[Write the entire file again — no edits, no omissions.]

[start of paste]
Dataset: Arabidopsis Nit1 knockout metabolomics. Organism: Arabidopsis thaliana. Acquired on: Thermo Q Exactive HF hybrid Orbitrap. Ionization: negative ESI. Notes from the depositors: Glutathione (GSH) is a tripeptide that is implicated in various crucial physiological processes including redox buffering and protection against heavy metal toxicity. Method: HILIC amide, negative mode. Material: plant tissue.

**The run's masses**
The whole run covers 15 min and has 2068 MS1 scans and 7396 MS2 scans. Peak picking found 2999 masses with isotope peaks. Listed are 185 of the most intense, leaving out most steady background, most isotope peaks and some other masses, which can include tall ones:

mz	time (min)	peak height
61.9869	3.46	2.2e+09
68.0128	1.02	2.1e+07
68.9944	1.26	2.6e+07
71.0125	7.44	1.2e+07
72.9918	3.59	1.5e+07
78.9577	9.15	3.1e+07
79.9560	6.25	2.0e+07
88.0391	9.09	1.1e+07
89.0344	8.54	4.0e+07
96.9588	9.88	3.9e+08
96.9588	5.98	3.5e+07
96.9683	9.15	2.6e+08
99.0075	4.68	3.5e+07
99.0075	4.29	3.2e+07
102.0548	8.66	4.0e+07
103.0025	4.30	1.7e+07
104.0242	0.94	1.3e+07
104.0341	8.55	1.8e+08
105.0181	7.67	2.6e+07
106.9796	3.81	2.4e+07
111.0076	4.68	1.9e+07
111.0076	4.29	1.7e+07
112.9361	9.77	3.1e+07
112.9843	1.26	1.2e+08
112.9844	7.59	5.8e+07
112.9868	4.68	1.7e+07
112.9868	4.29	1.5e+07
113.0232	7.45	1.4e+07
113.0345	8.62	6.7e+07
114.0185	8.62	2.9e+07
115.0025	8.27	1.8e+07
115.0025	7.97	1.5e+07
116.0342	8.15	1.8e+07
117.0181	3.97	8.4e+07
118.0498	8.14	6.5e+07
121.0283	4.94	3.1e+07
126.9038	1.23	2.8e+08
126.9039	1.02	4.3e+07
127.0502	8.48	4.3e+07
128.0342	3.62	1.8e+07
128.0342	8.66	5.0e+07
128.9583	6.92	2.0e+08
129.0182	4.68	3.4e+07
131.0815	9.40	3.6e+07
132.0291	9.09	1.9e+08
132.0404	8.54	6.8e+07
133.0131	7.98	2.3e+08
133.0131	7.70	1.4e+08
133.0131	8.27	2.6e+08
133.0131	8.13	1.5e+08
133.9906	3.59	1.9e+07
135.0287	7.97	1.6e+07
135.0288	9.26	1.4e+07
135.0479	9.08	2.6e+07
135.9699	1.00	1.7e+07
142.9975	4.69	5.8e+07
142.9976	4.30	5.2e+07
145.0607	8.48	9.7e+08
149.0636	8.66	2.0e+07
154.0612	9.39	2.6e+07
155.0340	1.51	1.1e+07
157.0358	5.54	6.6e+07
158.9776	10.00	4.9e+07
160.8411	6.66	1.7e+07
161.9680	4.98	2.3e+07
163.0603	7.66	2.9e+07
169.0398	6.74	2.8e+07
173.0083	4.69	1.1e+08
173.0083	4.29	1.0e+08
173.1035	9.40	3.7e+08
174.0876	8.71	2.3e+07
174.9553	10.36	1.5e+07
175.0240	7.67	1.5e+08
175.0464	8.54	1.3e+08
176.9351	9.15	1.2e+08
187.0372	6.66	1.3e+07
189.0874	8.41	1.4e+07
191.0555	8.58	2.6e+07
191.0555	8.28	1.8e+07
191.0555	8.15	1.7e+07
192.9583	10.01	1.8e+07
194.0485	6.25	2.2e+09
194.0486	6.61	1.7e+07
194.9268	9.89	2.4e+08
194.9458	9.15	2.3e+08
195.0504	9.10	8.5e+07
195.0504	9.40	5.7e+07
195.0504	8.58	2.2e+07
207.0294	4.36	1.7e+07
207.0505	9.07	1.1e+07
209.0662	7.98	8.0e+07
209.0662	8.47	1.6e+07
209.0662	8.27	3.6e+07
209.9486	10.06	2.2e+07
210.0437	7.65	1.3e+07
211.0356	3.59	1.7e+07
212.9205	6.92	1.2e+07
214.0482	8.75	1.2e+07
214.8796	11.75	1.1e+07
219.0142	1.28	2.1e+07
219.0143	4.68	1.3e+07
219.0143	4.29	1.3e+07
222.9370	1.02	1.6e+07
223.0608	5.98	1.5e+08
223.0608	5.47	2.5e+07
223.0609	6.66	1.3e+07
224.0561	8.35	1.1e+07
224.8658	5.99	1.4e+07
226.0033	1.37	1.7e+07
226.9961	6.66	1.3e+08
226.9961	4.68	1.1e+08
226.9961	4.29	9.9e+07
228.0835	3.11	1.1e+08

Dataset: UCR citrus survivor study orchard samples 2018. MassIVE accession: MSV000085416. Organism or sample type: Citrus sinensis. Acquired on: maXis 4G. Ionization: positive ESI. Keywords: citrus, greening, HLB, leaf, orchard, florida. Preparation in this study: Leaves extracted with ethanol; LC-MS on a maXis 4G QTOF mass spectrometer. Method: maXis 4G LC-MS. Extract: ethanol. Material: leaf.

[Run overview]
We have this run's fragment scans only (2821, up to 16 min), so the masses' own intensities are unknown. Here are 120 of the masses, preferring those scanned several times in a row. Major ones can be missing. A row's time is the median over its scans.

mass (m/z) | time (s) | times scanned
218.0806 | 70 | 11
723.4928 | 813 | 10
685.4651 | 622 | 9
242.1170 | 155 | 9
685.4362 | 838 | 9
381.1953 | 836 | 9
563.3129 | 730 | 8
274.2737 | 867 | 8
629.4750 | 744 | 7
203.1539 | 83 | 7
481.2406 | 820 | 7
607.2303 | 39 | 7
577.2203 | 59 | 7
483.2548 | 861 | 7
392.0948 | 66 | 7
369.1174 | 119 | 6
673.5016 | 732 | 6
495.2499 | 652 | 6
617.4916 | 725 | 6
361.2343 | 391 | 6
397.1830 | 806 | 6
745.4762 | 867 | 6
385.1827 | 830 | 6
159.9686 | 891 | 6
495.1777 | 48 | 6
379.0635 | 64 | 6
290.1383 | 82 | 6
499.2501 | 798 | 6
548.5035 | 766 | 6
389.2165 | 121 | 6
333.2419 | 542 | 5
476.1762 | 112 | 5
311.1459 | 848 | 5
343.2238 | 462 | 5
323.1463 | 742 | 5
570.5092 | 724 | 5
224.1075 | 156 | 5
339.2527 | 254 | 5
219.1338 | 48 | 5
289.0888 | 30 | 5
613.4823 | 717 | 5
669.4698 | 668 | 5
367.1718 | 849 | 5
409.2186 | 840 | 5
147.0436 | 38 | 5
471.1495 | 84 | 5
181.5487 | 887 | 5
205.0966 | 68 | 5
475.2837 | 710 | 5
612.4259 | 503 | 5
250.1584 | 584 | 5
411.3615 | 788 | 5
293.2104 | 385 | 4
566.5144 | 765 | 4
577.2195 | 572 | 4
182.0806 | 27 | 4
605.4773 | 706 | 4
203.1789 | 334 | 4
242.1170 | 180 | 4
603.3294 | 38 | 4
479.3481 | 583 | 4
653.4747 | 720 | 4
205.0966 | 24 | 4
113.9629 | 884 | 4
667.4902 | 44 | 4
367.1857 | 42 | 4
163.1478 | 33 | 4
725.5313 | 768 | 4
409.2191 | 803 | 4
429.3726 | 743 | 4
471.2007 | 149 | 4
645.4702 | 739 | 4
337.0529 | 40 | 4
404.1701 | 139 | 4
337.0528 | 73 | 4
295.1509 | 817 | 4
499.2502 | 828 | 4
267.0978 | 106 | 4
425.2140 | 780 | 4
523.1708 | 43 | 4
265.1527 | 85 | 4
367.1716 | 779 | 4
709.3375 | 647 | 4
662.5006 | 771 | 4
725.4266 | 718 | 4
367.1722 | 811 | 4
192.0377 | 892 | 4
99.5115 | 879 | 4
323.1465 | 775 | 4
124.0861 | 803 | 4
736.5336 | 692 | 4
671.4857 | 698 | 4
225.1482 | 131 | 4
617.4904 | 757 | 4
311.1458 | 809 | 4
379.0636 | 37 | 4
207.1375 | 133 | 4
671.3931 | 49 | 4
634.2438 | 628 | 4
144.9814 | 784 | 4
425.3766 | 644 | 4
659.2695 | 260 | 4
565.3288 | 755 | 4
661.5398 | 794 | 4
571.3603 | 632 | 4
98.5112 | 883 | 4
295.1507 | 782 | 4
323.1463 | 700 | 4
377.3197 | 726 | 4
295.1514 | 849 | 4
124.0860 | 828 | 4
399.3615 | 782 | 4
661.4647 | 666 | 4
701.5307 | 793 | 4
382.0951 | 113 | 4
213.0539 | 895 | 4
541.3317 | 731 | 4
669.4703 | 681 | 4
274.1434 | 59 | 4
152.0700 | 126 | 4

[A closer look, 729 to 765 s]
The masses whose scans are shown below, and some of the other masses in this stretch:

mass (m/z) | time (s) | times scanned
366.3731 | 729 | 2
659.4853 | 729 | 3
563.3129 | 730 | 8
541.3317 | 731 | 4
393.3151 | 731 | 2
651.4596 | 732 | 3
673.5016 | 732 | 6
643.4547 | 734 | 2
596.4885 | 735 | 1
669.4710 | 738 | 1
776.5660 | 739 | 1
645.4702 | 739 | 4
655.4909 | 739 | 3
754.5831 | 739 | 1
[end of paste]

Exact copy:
Dataset: Arabidopsis Nit1 knockout metabolomics. Organism: Arabidopsis thaliana. Acquired on: Thermo Q Exactive HF hybrid Orbitrap. Ionization: negative ESI. Notes from the depositors: Glutathione (GSH) is a tripeptide that is implicated in various crucial physiological processes including redox buffering and protection against heavy metal toxicity. Method: HILIC amide, negative mode. Material: plant tissue.

**The run's masses**
The whole run covers 15 min and has 2068 MS1 scans and 7396 MS2 scans. Peak picking found 2999 masses with isotope peaks. Listed are 185 of the most intense, leaving out most steady background, most isotope peaks and some other masses, which can include tall ones:

mz	time (min)	peak height
61.9869	3.46	2.2e+09
68.0128	1.02	2.1e+07
68.9944	1.26	2.6e+07
71.0125	7.44	1.2e+07
72.9918	3.59	1.5e+07
78.9577	9.15	3.1e+07
79.9560	6.25	2.0e+07
88.0391	9.09	1.1e+07
89.0344	8.54	4.0e+07
96.9588	9.88	3.9e+08
96.9588	5.98	3.5e+07
96.9683	9.15	2.6e+08
99.0075	4.68	3.5e+07
99.0075	4.29	3.2e+07
102.0548	8.66	4.0e+07
103.0025	4.30	1.7e+07
104.0242	0.94	1.3e+07
104.0341	8.55	1.8e+08
105.0181	7.67	2.6e+07
106.9796	3.81	2.4e+07
111.0076	4.68	1.9e+07
111.0076	4.29	1.7e+07
112.9361	9.77	3.1e+07
112.9843	1.26	1.2e+08
112.9844	7.59	5.8e+07
112.9868	4.68	1.7e+07
112.9868	4.29	1.5e+07
113.0232	7.45	1.4e+07
113.0345	8.62	6.7e+07
114.0185	8.62	2.9e+07
115.0025	8.27	1.8e+07
115.0025	7.97	1.5e+07
116.0342	8.15	1.8e+07
117.0181	3.97	8.4e+07
118.0498	8.14	6.5e+07
121.0283	4.94	3.1e+07
126.9038	1.23	2.8e+08
126.9039	1.02	4.3e+07
127.0502	8.48	4.3e+07
128.0342	3.62	1.8e+07
128.0342	8.66	5.0e+07
128.9583	6.92	2.0e+08
129.0182	4.68	3.4e+07
131.0815	9.40	3.6e+07
132.0291	9.09	1.9e+08
132.0404	8.54	6.8e+07
133.0131	7.98	2.3e+08
133.0131	7.70	1.4e+08
133.0131	8.27	2.6e+08
133.0131	8.13	1.5e+08
133.9906	3.59	1.9e+07
135.0287	7.97	1.6e+07
135.0288	9.26	1.4e+07
135.0479	9.08	2.6e+07
135.9699	1.00	1.7e+07
142.9975	4.69	5.8e+07
142.9976	4.30	5.2e+07
145.0607	8.48	9.7e+08
149.0636	8.66	2.0e+07
154.0612	9.39	2.6e+07
155.0340	1.51	1.1e+07
157.0358	5.54	6.6e+07
158.9776	10.00	4.9e+07
160.8411	6.66	1.7e+07
161.9680	4.98	2.3e+07
163.0603	7.66	2.9e+07
169.0398	6.74	2.8e+07
173.0083	4.69	1.1e+08
173.0083	4.29	1.0e+08
173.1035	9.40	3.7e+08
174.0876	8.71	2.3e+07
174.9553	10.36	1.5e+07
175.0240	7.67	1.5e+08
175.0464	8.54	1.3e+08
176.9351	9.15	1.2e+08
187.0372	6.66	1.3e+07
189.0874	8.41	1.4e+07
191.0555	8.58	2.6e+07
191.0555	8.28	1.8e+07
191.0555	8.15	1.7e+07
192.9583	10.01	1.8e+07
194.0485	6.25	2.2e+09
194.0486	6.61	1.7e+07
194.9268	9.89	2.4e+08
194.9458	9.15	2.3e+08
195.0504	9.10	8.5e+07
195.0504	9.40	5.7e+07
195.0504	8.58	2.2e+07
207.0294	4.36	1.7e+07
207.0505	9.07	1.1e+07
209.0662	7.98	8.0e+07
209.0662	8.47	1.6e+07
209.0662	8.27	3.6e+07
209.9486	10.06	2.2e+07
210.0437	7.65	1.3e+07
211.0356	3.59	1.7e+07
212.9205	6.92	1.2e+07
214.0482	8.75	1.2e+07
214.8796	11.75	1.1e+07
219.0142	1.28	2.1e+07
219.0143	4.68	1.3e+07
219.0143	4.29	1.3e+07
222.9370	1.02	1.6e+07
223.0608	5.98	1.5e+08
223.0608	5.47	2.5e+07
223.0609	6.66	1.3e+07
224.0561	8.35	1.1e+07
224.8658	5.99	1.4e+07
226.0033	1.37	1.7e+07
226.9961	6.66	1.3e+08
226.9961	4.68	1.1e+08
226.9961	4.29	9.9e+07
228.0835	3.11	1.1e+08

Dataset: UCR citrus survivor study orchard samples 2018. MassIVE accession: MSV000085416. Organism or sample type: Citrus sinensis. Acquired on: maXis 4G. Ionization: positive ESI. Keywords: citrus, greening, HLB, leaf, orchard, florida. Preparation in this study: Leaves extracted with ethanol; LC-MS on a maXis 4G QTOF mass spectrometer. Method: maXis 4G LC-MS. Extract: ethanol. Material: leaf.

[Run overview]
We have this run's fragment scans only (2821, up to 16 min), so the masses' own intensities are unknown. Here are 120 of the masses, preferring those scanned several times in a row. Major ones can be missing. A row's time is the median over its scans.

mass (m/z) | time (s) | times scanned
218.0806 | 70 | 11
723.4928 | 813 | 10
685.4651 | 622 | 9
242.1170 | 155 | 9
685.4362 | 838 | 9
381.1953 | 836 | 9
563.3129 | 730 | 8
274.2737 | 867 | 8
629.4750 | 744 | 7
203.1539 | 83 | 7
481.2406 | 820 | 7
607.2303 | 39 | 7
577.2203 | 59 | 7
483.2548 | 861 | 7
392.0948 | 66 | 7
369.1174 | 119 | 6
673.5016 | 732 | 6
495.2499 | 652 | 6
617.4916 | 725 | 6
361.2343 | 391 | 6
397.1830 | 806 | 6
745.4762 | 867 | 6
385.1827 | 830 | 6
159.9686 | 891 | 6
495.1777 | 48 | 6
379.0635 | 64 | 6
290.1383 | 82 | 6
499.2501 | 798 | 6
548.5035 | 766 | 6
389.2165 | 121 | 6
333.2419 | 542 | 5
476.1762 | 112 | 5
311.1459 | 848 | 5
343.2238 | 462 | 5
323.1463 | 742 | 5
570.5092 | 724 | 5
224.1075 | 156 | 5
339.2527 | 254 | 5
219.1338 | 48 | 5
289.0888 | 30 | 5
613.4823 | 717 | 5
669.4698 | 668 | 5
367.1718 | 849 | 5
409.2186 | 840 | 5
147.0436 | 38 | 5
471.1495 | 84 | 5
181.5487 | 887 | 5
205.0966 | 68 | 5
475.2837 | 710 | 5
612.4259 | 503 | 5
250.1584 | 584 | 5
411.3615 | 788 | 5
293.2104 | 385 | 4
566.5144 | 765 | 4
577.2195 | 572 | 4
182.0806 | 27 | 4
605.4773 | 706 | 4
203.1789 | 334 | 4
242.1170 | 180 | 4
603.3294 | 38 | 4
479.3481 | 583 | 4
653.4747 | 720 | 4
205.0966 | 24 | 4
113.9629 | 884 | 4
667.4902 | 44 | 4
367.1857 | 42 | 4
163.1478 | 33 | 4
725.5313 | 768 | 4
409.2191 | 803 | 4
429.3726 | 743 | 4
471.2007 | 149 | 4
645.4702 | 739 | 4
337.0529 | 40 | 4
404.1701 | 139 | 4
337.0528 | 73 | 4
295.1509 | 817 | 4
499.2502 | 828 | 4
267.0978 | 106 | 4
425.2140 | 780 | 4
523.1708 | 43 | 4
265.1527 | 85 | 4
367.1716 | 779 | 4
709.3375 | 647 | 4
662.5006 | 771 | 4
725.4266 | 718 | 4
367.1722 | 811 | 4
192.0377 | 892 | 4
99.5115 | 879 | 4
323.1465 | 775 | 4
124.0861 | 803 | 4
736.5336 | 692 | 4
671.4857 | 698 | 4
225.1482 | 131 | 4
617.4904 | 757 | 4
311.1458 | 809 | 4
379.0636 | 37 | 4
207.1375 | 133 | 4
671.3931 | 49 | 4
634.2438 | 628 | 4
144.9814 | 784 | 4
425.3766 | 644 | 4
659.2695 | 260 | 4
565.3288 | 755 | 4
661.5398 | 794 | 4
571.3603 | 632 | 4
98.5112 | 883 | 4
295.1507 | 782 | 4
323.1463 | 700 | 4
377.3197 | 726 | 4
295.1514 | 849 | 4
124.0860 | 828 | 4
399.3615 | 782 | 4
661.4647 | 666 | 4
701.5307 | 793 | 4
382.0951 | 113 | 4
213.0539 | 895 | 4
541.3317 | 731 | 4
669.4703 | 681 | 4
274.1434 | 59 | 4
152.0700 | 126 | 4

[A closer look, 729 to 765 s]
The masses whose scans are shown below, and some of the other masses in this stretch:

mass (m/z) | time (s) | times scanned
366.3731 | 729 | 2
659.4853 | 729 | 3
563.3129 | 730 | 8
541.3317 | 731 | 4
393.3151 | 731 | 2
651.4596 | 732 | 3
673.5016 | 732 | 6
643.4547 | 734 | 2
596.4885 | 735 | 1
669.4710 | 738 | 1
776.5660 | 739 | 1
645.4702 | 739 | 4
655.4909 | 739 | 3
754.5831 | 739 | 1